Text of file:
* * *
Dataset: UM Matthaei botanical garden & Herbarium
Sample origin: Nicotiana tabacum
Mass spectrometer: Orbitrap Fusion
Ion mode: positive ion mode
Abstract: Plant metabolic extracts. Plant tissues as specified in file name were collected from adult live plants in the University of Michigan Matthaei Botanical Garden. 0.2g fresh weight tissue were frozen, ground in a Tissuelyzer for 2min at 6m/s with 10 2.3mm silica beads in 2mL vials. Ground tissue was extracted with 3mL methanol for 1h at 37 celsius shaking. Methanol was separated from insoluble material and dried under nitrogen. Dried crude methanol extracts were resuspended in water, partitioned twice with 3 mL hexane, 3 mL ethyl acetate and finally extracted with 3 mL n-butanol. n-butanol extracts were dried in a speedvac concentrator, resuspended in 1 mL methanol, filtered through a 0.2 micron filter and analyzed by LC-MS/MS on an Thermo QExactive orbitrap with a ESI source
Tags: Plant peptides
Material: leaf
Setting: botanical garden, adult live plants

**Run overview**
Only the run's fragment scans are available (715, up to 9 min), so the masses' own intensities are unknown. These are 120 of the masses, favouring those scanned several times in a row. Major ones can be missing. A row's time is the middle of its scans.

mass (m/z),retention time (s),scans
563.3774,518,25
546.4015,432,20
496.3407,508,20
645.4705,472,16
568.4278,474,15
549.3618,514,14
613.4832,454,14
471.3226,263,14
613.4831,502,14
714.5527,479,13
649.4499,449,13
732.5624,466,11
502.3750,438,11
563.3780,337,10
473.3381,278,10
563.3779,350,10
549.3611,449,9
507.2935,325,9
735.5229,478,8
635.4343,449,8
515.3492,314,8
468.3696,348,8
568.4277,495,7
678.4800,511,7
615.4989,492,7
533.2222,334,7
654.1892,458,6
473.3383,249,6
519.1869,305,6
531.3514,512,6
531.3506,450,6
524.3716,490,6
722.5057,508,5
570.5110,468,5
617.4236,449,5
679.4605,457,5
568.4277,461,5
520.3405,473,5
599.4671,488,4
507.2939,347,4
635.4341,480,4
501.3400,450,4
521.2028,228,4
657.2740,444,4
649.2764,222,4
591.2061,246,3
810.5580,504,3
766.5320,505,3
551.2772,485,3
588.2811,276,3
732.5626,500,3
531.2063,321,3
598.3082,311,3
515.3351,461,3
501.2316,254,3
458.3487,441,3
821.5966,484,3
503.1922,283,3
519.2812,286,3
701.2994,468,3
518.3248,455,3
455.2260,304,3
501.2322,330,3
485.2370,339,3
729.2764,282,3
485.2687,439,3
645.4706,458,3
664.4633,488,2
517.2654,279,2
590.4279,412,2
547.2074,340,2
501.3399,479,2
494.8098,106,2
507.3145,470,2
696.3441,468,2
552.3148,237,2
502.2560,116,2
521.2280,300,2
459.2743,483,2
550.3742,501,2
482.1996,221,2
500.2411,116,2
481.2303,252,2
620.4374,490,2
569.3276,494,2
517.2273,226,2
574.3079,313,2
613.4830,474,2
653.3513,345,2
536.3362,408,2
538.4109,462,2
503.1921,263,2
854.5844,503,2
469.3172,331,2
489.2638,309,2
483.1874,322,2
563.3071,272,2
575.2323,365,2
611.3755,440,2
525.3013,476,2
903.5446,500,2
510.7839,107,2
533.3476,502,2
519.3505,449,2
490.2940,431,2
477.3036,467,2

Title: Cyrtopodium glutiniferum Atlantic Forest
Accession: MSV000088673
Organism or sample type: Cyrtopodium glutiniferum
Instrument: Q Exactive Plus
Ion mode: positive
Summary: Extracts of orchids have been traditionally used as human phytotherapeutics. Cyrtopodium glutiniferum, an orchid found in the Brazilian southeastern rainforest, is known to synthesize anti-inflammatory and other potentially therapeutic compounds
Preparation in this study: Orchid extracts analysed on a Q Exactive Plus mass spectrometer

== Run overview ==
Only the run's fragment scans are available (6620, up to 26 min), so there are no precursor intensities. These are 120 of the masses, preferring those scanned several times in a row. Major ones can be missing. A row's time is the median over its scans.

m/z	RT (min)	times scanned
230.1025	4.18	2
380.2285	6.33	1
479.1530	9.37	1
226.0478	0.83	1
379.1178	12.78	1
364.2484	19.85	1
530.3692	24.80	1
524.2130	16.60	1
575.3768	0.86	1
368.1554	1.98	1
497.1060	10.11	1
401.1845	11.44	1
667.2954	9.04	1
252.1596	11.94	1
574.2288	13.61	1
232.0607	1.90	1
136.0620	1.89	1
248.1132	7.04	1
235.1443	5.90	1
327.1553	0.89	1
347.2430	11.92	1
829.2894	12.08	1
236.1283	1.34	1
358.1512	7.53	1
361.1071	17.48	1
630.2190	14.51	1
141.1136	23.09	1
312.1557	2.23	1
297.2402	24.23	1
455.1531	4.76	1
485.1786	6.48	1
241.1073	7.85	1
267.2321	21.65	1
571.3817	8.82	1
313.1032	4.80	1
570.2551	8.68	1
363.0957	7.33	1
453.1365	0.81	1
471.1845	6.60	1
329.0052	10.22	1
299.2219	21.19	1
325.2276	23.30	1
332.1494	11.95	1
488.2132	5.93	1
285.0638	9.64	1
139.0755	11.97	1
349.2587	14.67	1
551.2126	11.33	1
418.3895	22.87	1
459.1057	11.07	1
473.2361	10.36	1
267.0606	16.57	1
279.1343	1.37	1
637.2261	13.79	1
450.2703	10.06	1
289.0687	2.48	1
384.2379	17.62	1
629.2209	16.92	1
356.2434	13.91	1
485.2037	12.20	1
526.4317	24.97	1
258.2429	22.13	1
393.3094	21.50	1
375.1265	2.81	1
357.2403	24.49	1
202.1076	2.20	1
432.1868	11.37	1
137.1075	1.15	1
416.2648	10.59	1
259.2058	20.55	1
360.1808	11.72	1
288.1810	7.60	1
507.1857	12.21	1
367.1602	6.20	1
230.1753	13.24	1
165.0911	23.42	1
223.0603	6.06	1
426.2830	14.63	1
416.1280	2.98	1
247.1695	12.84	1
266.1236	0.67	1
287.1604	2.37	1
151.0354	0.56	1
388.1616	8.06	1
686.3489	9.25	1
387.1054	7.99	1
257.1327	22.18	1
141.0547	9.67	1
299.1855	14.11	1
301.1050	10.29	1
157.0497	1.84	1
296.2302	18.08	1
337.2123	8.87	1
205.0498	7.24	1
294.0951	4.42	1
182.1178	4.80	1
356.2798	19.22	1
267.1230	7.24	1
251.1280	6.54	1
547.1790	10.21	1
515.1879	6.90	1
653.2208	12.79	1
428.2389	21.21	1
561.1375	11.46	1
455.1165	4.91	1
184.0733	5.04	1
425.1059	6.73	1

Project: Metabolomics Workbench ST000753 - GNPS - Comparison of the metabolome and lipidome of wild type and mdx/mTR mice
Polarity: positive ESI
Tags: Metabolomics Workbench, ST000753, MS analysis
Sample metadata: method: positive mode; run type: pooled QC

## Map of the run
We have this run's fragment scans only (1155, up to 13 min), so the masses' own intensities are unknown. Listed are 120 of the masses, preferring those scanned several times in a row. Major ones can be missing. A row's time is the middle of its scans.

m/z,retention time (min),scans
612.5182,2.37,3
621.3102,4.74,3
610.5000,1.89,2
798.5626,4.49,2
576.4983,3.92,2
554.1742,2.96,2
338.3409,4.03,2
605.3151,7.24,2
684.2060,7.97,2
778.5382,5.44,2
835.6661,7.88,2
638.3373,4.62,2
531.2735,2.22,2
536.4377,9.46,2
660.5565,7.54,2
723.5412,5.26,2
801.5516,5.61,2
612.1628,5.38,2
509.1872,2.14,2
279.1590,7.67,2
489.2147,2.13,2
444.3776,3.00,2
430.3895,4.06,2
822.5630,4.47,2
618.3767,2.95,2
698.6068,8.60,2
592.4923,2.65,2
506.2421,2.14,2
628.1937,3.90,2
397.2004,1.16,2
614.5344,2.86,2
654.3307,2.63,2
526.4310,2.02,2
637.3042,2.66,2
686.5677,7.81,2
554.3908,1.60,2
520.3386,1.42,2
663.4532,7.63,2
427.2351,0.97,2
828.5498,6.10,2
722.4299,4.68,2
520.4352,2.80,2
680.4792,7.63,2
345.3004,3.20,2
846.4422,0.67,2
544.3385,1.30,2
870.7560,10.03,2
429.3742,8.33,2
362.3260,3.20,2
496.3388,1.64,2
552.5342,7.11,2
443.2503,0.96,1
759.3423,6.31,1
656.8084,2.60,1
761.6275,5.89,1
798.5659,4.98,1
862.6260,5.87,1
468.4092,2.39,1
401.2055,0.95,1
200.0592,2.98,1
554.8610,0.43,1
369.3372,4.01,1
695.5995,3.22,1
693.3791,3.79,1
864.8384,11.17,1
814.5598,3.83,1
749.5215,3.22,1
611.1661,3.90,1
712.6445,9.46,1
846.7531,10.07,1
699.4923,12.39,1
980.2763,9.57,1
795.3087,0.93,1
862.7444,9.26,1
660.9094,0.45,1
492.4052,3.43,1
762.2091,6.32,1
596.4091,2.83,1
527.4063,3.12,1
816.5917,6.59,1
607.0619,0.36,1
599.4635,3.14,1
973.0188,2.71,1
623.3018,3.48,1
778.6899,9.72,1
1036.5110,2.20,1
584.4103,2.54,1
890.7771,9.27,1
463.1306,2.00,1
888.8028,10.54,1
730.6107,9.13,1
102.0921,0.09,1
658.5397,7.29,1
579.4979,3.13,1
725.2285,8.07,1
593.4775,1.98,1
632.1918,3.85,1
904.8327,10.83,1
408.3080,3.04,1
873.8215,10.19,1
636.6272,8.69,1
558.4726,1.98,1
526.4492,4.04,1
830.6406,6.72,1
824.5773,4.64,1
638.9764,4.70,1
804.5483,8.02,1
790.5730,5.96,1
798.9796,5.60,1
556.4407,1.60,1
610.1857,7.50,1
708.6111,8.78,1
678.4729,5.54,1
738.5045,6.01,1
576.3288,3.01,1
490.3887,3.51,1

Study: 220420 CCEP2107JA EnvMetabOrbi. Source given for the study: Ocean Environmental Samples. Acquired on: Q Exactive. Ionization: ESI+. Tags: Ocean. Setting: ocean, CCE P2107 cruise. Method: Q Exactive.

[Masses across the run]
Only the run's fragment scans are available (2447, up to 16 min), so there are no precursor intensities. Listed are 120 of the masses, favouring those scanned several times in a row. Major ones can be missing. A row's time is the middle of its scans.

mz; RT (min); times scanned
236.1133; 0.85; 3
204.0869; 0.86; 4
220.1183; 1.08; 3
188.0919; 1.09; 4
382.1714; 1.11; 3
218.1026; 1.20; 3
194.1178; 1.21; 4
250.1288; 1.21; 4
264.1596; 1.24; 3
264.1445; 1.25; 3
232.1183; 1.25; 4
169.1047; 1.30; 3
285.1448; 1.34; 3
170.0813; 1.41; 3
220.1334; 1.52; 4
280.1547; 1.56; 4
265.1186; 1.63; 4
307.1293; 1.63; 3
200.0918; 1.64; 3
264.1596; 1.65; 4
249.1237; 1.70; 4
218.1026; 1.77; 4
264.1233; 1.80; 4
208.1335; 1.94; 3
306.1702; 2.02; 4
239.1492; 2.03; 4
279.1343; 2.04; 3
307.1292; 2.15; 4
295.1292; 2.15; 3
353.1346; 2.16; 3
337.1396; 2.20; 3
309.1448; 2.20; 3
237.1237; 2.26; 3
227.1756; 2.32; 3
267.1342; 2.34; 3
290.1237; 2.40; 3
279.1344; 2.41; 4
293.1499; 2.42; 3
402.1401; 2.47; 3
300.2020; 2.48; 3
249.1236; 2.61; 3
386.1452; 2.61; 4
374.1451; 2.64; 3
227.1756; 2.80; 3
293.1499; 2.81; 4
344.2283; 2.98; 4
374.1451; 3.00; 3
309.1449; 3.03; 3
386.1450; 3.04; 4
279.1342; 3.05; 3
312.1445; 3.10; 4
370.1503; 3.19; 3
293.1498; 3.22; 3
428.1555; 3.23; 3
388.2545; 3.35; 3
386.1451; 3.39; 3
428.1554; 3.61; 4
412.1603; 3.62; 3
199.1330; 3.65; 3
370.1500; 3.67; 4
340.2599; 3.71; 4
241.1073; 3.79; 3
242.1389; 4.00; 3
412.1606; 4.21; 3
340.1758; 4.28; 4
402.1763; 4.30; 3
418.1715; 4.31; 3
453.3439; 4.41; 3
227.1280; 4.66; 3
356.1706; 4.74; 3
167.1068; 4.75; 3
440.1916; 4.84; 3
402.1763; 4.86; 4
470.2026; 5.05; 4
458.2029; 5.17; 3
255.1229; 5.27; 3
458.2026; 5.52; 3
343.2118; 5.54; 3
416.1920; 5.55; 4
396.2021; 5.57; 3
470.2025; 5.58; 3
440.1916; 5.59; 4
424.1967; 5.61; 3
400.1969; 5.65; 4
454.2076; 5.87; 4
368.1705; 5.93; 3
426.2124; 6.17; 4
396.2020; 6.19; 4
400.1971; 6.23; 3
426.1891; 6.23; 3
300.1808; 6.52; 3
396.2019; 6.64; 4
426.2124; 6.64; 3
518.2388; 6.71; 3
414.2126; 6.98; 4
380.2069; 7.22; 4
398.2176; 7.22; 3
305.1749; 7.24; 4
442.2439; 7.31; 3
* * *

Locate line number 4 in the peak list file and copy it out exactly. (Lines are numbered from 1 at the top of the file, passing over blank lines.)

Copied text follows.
Ion mode: positive ion mode